“Based on that evidence, it’s a damning finding — that they intentionally and repeatedly flouted the court’s orders,” she said.
Maricopa County Supervisor Steve Gallardo said in a statement the ruling was the “first step in achieving justice for those whose civil rights were intentionally violated by Sheriff Arpaio.”
Gallardo, a longtime Arpaio critic, noted that the taxpayers would be picking up the tab for millions of dollars to ensure the Sheriff’s Office would be in compliance with the court’s orders.
“The irony is, while citizens pay the bill for the sheriff’s violation of the previous court orders, they are the only ones who can remove Arpaio from office and restore professionalism to our law enforcement agency.”
Arpaio is running for his seventh term as Maricopa County sheriff this year.
Next steps: A response to the judge, a hearing
Snow has asked all parties, including the U.S. Department of Justice, to file a response to his rulings by May 27. The Justice Department settled a separate racial-profiling case against Arpaio last year and has since joined this case.
Snow said he will discuss sanctions when the hearings pick back up May 31. Shortly thereafter, he said, he would issue orders on remedies and decide whether to refer the case for criminal contempt.
Snow betrayed little about either upcoming decision in his Friday ruling, although he repeatedly asserted that Arpaio and his aides’ violations were “intentional.”
It’s the key word that could be used to refer the matter to the U.S. Attorney’s Office for criminal contempt charges. Snow also has said his decision will be based on whether he feels civil penalties are adequate.
Civil penalties are largely used to force a defendant’s hand in fixing a problem, while criminal contempt signals punishment. Both can include financial sanctions, but only criminal contempt could lead to jail time.
Snow did signal in his ruling that reforms over the office’s internal investigations are necessary.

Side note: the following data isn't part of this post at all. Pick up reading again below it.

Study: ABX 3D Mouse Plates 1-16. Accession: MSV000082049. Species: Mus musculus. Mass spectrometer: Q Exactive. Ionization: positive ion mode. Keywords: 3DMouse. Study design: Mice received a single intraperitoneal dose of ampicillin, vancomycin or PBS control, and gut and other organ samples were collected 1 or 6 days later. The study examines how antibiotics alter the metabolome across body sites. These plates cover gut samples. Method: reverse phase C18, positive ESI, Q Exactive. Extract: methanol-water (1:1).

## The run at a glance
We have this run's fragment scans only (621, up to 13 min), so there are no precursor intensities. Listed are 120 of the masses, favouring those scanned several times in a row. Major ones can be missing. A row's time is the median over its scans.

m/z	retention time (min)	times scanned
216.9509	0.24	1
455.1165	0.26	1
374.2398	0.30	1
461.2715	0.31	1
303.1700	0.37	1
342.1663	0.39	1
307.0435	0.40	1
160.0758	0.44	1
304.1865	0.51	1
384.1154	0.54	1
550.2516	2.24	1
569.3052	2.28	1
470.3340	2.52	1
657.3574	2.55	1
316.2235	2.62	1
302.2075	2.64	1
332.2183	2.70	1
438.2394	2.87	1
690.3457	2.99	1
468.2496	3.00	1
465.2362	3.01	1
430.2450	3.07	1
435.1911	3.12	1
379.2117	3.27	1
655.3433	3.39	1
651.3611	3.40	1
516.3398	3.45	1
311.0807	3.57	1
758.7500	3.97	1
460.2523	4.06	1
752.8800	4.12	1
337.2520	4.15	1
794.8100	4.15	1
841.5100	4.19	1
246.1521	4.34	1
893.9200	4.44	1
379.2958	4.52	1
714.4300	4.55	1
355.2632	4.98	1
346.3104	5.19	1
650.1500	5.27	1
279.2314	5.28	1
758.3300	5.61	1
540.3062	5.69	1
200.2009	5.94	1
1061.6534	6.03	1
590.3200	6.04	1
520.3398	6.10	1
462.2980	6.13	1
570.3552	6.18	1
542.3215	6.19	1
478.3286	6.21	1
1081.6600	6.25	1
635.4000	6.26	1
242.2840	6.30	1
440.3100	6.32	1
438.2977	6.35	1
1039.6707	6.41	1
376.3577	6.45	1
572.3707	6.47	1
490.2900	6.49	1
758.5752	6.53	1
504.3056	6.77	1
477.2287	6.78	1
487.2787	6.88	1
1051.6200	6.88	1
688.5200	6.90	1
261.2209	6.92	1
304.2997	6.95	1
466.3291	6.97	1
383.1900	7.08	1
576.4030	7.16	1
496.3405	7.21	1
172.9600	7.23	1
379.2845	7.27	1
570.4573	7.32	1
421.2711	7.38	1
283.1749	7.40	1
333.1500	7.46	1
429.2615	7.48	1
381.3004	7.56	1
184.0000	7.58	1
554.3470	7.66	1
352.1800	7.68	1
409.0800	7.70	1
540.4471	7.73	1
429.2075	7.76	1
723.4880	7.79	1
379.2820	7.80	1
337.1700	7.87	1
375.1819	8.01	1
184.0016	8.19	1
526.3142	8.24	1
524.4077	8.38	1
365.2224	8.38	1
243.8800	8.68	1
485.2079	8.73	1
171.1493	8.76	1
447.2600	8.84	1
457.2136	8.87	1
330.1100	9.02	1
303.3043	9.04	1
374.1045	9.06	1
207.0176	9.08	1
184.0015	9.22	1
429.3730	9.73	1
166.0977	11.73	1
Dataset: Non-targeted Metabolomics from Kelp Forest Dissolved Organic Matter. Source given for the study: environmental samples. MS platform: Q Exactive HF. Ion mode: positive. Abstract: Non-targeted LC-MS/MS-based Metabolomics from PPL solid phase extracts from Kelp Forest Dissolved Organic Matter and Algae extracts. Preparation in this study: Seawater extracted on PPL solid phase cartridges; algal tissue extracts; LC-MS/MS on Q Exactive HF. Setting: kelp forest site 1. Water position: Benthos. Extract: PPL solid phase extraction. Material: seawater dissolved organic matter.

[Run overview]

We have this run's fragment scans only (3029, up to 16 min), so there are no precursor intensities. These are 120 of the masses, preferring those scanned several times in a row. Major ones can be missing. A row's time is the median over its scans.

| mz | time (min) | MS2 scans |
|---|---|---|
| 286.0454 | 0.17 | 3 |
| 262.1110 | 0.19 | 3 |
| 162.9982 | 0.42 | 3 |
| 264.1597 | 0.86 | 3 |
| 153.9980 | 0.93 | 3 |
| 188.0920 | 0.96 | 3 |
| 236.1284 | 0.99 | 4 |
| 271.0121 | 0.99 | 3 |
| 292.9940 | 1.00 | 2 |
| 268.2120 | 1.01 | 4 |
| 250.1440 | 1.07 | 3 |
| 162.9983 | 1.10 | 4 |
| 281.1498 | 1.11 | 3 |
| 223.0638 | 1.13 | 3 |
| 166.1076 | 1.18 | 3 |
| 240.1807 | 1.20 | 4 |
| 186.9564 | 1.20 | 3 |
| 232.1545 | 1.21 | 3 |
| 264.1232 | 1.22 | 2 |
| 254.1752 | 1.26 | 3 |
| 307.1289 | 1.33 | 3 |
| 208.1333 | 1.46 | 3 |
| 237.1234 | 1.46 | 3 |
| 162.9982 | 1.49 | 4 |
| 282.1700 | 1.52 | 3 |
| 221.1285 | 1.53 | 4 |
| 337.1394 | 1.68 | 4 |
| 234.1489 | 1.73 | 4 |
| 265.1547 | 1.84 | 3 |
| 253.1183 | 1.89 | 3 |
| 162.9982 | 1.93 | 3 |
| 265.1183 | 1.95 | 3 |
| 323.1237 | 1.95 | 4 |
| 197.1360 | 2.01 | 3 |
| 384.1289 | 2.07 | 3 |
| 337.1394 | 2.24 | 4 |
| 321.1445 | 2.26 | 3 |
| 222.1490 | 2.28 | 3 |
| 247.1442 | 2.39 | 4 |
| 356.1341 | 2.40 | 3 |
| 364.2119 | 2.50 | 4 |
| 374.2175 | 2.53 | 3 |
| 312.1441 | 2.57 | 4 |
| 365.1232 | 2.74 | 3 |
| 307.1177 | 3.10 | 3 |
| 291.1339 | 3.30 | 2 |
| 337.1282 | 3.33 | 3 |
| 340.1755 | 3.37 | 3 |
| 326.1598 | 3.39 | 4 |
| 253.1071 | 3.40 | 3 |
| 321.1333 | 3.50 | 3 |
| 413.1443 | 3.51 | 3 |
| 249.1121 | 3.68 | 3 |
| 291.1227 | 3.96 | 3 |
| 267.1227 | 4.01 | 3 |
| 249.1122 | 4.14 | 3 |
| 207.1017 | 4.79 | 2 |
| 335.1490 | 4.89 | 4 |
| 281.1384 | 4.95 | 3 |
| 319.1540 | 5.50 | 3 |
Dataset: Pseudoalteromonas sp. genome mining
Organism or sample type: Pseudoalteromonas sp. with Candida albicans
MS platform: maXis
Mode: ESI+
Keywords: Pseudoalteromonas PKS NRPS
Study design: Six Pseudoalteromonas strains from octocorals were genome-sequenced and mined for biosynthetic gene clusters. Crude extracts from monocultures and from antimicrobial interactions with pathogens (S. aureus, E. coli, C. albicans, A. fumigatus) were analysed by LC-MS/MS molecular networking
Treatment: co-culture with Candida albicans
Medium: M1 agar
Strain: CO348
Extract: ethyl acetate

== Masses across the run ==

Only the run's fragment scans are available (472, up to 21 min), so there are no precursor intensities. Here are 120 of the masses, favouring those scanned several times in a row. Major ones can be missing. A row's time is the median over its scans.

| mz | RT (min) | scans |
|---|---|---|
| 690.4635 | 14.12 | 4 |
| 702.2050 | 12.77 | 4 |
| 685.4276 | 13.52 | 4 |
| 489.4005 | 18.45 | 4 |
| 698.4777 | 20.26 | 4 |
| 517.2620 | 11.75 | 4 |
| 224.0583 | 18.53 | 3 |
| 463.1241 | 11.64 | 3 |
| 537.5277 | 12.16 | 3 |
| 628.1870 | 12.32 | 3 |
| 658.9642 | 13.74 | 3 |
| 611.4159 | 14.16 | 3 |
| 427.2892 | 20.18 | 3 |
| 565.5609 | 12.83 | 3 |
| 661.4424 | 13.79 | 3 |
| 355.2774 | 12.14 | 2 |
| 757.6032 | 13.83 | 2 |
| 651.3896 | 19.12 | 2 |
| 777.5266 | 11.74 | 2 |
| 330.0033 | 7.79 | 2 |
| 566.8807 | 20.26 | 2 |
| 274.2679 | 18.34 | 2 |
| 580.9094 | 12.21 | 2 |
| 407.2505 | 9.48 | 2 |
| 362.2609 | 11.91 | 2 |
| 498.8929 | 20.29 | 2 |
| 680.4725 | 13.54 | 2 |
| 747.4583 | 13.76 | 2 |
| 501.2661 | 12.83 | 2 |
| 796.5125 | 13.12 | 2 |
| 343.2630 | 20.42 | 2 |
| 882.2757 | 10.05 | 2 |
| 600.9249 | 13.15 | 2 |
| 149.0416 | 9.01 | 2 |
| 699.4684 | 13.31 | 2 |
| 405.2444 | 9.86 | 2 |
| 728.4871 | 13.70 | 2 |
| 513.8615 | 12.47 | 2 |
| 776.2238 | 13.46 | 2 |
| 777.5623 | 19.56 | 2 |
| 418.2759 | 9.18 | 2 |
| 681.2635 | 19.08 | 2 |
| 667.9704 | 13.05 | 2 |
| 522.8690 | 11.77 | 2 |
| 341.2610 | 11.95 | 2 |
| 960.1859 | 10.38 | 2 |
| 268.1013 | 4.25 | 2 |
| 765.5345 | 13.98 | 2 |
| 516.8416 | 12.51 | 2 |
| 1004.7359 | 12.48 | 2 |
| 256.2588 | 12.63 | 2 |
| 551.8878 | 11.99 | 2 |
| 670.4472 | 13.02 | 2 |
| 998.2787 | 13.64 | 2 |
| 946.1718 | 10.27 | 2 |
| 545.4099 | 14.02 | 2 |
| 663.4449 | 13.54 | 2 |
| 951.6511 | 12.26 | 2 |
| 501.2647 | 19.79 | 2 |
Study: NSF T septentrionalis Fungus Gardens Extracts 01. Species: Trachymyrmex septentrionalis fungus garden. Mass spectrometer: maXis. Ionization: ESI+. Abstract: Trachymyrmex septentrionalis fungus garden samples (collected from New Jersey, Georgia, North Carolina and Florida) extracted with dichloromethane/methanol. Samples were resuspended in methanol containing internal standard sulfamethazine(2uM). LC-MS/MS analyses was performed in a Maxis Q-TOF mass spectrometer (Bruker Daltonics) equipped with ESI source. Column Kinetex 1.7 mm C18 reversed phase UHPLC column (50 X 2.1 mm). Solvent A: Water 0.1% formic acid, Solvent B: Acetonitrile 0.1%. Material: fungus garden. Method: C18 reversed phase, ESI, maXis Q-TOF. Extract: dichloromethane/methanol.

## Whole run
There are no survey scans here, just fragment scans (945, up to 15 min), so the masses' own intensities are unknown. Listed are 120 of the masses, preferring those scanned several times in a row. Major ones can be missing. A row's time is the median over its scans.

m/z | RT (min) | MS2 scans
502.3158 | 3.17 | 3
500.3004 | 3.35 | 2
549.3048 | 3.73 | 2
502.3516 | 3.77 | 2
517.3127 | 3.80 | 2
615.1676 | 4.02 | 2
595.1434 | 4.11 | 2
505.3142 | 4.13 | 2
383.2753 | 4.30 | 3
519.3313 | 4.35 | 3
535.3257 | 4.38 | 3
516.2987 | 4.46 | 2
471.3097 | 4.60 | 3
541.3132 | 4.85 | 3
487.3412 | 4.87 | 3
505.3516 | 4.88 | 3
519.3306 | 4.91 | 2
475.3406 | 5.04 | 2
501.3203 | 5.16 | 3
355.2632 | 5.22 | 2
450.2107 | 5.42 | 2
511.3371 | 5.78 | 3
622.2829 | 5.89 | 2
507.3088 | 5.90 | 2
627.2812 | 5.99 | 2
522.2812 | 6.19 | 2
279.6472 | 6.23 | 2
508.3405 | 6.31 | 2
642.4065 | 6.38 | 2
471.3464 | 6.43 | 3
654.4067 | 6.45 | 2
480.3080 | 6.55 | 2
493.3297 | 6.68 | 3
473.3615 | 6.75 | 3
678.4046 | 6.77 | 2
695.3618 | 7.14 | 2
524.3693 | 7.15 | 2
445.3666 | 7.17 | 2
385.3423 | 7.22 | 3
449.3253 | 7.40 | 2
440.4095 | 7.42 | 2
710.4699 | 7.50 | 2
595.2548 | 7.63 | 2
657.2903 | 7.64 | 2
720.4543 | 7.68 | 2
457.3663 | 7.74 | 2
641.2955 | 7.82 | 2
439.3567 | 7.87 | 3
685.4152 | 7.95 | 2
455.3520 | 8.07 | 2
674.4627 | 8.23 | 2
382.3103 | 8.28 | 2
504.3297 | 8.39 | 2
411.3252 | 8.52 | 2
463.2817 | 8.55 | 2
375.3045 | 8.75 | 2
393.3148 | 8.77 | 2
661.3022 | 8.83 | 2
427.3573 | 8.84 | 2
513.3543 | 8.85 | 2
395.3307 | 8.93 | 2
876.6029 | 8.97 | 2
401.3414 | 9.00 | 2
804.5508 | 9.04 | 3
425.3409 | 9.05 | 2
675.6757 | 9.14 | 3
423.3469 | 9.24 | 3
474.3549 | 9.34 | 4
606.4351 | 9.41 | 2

And plaintiffs say the parties are already working on a system where victims of the office’s racial profiling could be compensated.
“We are hoping for the court to issue an order that would authorize some type of mechanism whereby victims could come forward and make claims for some type of compensation that stems from the violations of the preliminary injunction,” said Lauren Pedley, a litigation associate for Covington & Burling.
Offshoot of racial-profiling case
The contempt ruling is the latest development in a case that began when Manuel de Jesus Ortega Melendres, a Mexican tourist legally in the United States, was stopped outside a church in Cave Creek where day laborers were known to gather. Melendres, the passenger in a car driven by a white driver, claimed that deputies detained him for nine hours and that the detention was unlawful.
Eventually, the case grew to include complaints from two Hispanic siblings from Chicago who felt they were profiled by sheriff’s deputies, and an assistant to former Phoenix Mayor Phil Gordon whose Hispanic husband claims he was detained and cited while white motorists nearby were treated differently.
Snow issued a preliminary injunction in December 2011 that prohibited sheriff’s deputies from engaging in law-enforcement practices that unfairly targeted Latinos, and he followed it up in 2013 with an order that included a court-appointed monitor to oversee reforms in the agency.
The costs associated with the racial-profiling case now exceed $60 million, including at least $8.2 million in tax money tied to the outside attorneys required to represent all the parties in the ongoing legal proceedings.
Isn’t it great how the law changes depending on who the plaintiff is in these cases? When it comes to a liberal globalism, these hack judges bend over backwards to comply with the law. But if it comes to a person who was defending the very sovereignty and security of our nation, they just don’t seem to want to let it go. I wonder how many of the criminals former president Barack Hussein Obama pardoned still have a criminal record?